You might be thinking, this is all well and good but the expansion only offers one more act compared to the four you begin with. This is true. However, to mitigate this there is quite a lot of post-game content. Upon finishing the main story in Act V, you are given the opportunity to enter Adventure Mode. This mode allows you to roam around the world to do your own thing as well as collecting bounties by completing certain tasks within the map. This might include defeating champions, a certain amount of enemies, or defeating previous Act bosses. And what comes with bounties? Treasure and rewards!
At first, I was a bit sceptical whether this would work. I thought it would be just a challenge mode where you would do speed runs and play in an elitist manner. I was pleasantly surprised. The bounty system is really fun and fresh, and definitely quenches a player’s thirst for loot.
Included in this loot and even rewards are Rift Shards. If you collect five of these, which is fairly easy to do, you can exchange them to open up a Nephalem Rift. These rifts are randomly inter-connected maps from the game that has a gauge for you to fill by defeating as many enemies as you can along the way through the rifts. This is also fun to play through as the enemies are not the usual ones you would find in the area and the environment has a strange tinge to it. If you fill the gauge, a Rift Champion will appear for you to defeat and if you manage to beat it… loot galore! You can repeat these rifts as long as you have rift shards to exchange for them to open.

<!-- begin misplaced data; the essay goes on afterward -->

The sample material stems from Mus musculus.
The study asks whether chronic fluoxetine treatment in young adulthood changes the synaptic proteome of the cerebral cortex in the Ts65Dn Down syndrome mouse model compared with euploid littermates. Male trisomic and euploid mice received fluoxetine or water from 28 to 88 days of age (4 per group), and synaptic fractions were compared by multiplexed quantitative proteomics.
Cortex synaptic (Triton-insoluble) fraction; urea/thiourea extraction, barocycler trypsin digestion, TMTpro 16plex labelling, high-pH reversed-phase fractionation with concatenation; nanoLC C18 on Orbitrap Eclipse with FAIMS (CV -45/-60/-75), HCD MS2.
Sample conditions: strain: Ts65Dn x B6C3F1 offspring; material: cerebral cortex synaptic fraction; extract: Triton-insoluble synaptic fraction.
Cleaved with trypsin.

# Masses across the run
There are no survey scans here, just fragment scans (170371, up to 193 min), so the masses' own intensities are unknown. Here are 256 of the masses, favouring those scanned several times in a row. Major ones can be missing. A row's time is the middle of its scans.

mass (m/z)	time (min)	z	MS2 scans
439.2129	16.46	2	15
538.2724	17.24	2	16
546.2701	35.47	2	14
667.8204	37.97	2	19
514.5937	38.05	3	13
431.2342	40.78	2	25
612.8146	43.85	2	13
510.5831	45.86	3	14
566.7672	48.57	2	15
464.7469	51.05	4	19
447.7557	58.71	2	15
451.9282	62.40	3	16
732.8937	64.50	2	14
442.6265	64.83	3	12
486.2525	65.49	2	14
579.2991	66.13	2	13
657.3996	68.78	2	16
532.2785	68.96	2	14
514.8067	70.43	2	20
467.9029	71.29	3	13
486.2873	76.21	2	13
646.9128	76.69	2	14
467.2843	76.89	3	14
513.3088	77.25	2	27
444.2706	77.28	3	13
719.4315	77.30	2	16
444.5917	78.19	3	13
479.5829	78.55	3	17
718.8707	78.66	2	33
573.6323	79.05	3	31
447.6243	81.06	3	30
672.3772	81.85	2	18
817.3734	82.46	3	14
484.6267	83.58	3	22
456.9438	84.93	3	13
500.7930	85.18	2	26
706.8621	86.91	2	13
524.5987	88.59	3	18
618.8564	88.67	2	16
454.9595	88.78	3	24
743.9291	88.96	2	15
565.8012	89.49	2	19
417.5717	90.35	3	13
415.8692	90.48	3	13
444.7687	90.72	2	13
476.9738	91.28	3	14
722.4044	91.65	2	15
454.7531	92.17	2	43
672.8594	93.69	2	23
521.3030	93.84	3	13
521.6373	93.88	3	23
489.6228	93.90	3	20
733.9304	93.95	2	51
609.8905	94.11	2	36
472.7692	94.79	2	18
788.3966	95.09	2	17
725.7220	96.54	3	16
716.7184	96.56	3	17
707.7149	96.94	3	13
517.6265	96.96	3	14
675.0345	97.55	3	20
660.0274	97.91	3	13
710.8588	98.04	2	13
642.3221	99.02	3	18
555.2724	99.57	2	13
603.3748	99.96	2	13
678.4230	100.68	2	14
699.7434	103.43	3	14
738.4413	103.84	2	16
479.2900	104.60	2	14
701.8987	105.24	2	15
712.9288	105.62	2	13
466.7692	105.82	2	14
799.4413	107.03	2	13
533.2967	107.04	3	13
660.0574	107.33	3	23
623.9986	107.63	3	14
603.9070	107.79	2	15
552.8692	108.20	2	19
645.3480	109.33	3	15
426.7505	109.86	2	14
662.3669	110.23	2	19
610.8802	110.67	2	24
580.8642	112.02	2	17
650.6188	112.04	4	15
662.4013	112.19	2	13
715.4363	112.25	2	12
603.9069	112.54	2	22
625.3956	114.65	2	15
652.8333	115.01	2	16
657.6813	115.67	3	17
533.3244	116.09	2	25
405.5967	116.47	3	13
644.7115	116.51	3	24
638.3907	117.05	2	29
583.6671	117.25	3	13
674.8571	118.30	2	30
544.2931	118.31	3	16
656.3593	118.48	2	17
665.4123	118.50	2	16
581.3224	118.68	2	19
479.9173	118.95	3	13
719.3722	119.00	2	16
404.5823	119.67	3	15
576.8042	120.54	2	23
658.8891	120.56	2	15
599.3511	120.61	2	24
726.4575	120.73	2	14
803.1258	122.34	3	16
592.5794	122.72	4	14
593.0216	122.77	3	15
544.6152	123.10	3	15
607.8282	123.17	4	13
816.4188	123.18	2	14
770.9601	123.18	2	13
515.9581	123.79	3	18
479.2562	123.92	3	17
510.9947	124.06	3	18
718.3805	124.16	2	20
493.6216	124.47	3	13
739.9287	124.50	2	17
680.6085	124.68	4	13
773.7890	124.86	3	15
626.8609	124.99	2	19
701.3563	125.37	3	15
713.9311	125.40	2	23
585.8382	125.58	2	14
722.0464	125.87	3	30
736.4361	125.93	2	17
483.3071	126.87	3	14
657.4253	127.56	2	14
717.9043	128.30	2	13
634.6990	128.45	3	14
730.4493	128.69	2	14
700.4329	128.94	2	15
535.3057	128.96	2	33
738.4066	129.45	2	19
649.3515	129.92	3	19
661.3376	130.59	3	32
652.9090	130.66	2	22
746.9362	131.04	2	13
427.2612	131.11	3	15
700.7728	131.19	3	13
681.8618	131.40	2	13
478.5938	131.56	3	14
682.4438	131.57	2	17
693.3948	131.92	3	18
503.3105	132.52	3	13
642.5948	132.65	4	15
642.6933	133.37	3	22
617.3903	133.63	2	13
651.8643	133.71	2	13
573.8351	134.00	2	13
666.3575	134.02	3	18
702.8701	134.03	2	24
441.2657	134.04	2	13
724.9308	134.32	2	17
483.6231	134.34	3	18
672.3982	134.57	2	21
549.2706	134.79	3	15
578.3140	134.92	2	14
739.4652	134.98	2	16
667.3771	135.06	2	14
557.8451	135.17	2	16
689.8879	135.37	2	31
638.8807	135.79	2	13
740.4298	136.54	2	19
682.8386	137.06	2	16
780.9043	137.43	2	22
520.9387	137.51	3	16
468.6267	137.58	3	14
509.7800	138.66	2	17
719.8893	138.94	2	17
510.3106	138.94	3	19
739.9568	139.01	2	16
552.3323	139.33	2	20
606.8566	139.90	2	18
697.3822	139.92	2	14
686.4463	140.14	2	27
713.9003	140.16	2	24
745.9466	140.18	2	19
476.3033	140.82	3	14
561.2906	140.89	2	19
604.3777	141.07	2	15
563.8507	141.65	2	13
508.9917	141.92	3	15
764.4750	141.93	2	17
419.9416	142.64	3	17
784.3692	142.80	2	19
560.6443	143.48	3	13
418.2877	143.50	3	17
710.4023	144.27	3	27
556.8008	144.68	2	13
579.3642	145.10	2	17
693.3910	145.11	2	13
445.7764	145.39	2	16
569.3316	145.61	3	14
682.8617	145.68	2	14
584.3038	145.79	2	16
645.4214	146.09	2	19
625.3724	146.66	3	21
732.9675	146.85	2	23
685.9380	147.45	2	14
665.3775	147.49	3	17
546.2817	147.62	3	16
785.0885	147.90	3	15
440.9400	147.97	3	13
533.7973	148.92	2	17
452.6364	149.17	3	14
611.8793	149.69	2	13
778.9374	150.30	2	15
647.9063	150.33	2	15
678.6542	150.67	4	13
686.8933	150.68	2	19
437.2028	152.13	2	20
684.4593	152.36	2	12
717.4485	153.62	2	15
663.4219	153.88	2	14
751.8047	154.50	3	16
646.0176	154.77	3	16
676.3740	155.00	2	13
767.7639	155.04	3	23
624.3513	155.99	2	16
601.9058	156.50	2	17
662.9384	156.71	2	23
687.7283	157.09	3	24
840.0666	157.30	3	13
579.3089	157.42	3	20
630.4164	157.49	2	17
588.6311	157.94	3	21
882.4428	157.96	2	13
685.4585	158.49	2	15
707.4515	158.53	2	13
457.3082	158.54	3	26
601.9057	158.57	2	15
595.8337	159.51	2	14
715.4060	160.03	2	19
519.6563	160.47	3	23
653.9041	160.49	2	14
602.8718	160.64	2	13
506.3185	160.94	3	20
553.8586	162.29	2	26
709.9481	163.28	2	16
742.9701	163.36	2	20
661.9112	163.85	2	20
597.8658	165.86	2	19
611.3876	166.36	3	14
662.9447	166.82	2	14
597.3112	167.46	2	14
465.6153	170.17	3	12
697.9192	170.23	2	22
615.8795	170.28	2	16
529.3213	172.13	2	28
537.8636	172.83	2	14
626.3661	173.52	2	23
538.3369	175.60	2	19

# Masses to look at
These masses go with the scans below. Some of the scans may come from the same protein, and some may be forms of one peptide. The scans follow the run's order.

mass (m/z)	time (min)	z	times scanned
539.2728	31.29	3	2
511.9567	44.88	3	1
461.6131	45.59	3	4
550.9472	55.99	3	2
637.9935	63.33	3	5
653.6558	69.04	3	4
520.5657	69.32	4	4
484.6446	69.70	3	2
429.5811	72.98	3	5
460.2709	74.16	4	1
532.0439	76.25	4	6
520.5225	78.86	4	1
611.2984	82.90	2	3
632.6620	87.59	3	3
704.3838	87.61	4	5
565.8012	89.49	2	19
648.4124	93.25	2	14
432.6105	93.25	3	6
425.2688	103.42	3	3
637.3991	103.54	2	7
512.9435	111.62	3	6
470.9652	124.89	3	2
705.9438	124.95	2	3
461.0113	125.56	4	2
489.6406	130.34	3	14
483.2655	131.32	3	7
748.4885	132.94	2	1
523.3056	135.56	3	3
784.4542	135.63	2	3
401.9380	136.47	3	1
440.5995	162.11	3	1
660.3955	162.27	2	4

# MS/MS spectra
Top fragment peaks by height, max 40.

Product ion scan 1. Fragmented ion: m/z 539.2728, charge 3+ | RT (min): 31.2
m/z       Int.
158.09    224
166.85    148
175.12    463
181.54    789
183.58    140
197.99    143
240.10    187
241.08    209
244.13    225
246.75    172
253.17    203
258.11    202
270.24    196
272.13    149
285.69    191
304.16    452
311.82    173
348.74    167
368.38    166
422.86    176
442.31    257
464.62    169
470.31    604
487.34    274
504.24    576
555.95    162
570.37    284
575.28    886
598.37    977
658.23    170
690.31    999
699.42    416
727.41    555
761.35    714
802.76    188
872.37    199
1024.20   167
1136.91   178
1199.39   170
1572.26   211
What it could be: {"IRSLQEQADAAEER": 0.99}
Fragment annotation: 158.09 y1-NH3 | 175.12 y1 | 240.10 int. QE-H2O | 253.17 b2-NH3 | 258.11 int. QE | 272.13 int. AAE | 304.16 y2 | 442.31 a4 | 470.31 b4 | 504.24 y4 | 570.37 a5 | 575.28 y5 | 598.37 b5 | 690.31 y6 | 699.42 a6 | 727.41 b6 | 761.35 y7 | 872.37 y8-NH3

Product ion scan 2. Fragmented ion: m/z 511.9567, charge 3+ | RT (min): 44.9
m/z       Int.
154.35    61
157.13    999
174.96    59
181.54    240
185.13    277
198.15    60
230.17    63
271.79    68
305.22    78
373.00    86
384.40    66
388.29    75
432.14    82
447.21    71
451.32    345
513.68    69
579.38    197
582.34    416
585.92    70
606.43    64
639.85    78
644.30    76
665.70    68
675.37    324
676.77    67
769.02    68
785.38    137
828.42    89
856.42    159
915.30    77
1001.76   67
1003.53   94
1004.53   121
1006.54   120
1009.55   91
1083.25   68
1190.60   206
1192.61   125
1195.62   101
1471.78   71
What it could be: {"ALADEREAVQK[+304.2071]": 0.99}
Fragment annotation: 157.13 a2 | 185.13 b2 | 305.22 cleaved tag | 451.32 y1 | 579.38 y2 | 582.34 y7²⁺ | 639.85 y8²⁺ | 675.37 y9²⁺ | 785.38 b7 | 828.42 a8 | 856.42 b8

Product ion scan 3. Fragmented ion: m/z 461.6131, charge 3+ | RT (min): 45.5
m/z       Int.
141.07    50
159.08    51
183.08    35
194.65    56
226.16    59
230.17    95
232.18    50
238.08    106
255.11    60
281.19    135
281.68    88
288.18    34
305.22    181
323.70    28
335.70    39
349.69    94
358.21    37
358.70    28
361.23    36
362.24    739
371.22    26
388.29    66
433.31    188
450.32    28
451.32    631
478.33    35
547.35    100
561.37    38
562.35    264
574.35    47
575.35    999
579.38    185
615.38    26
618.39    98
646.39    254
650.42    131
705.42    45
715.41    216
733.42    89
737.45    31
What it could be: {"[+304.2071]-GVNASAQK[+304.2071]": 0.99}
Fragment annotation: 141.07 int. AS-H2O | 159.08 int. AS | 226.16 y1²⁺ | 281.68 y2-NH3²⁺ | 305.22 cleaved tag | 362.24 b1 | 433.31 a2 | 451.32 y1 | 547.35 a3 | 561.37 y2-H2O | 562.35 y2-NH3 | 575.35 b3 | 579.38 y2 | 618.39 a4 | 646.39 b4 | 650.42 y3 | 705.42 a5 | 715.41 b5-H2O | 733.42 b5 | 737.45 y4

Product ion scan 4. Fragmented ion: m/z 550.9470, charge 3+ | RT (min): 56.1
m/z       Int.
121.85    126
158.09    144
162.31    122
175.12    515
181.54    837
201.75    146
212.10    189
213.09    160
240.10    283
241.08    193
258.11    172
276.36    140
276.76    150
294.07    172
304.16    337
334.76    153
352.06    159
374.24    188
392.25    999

Aside from new content, there are a few tweaks to the game that are introduced with the expansion. First of all, the paragon system has been changed so there is no cap on how many levels you can gain. Upon reaching level 70 you will start gaining paragon experience. Once you level up you can allocate points to increase various stats on your character. This is now account bound rather than character bound. This is good and bad in my opinion. It is good in the sense that your new characters can be given a boost to finish the story. It is bad in the sense that you lose a little bit of the joy of achievement if you allocate the points straight off. It would seem like it’s an unfair advantage over the game in the early stages. Regardless of this, the revamp seems logical and adds a fun dynamic to characters and the builds.
Another tweak is the loot system, and by god is it a welcome tweak. In the old system, there would be countless times where the loot you receive couldn’t even be used by your character. It was essentially salvage/merchant fodder. Now, the loot is smartly dropped and has an increased chance of being usable. This, for me, makes the game more enjoyable and makes the hours of clearing dungeons more worthwhile. Alongside this update, items have a chance of being a legendary item. These legendary items may have special battle effects or quirky properties. A legendary I picked up had the property that spawned a champion every time I used a shrine which is quite cool… more loot please.
In conclusion, Diablo III: Reaper of Souls is a joy to play. It has some niggling little issues but, it is fun, gripping, and all round a beautiful game. The visuals are expertly executed and the sound aspects meet the mark also. I highly recommend fans of the series to try Reaper of Souls, and the original if they haven’t already. For a closer look at the game, please head on over to the VGU youtube channel to see our Diablo III D20 run of the game. Game well.
- Looks and sounds great
- New class is amazing
- New areas are very impressive
- Adventure mode and bounties are really fun
- The ending seemed like it needed more work
- Extra difficulty levels can seem a bit grindy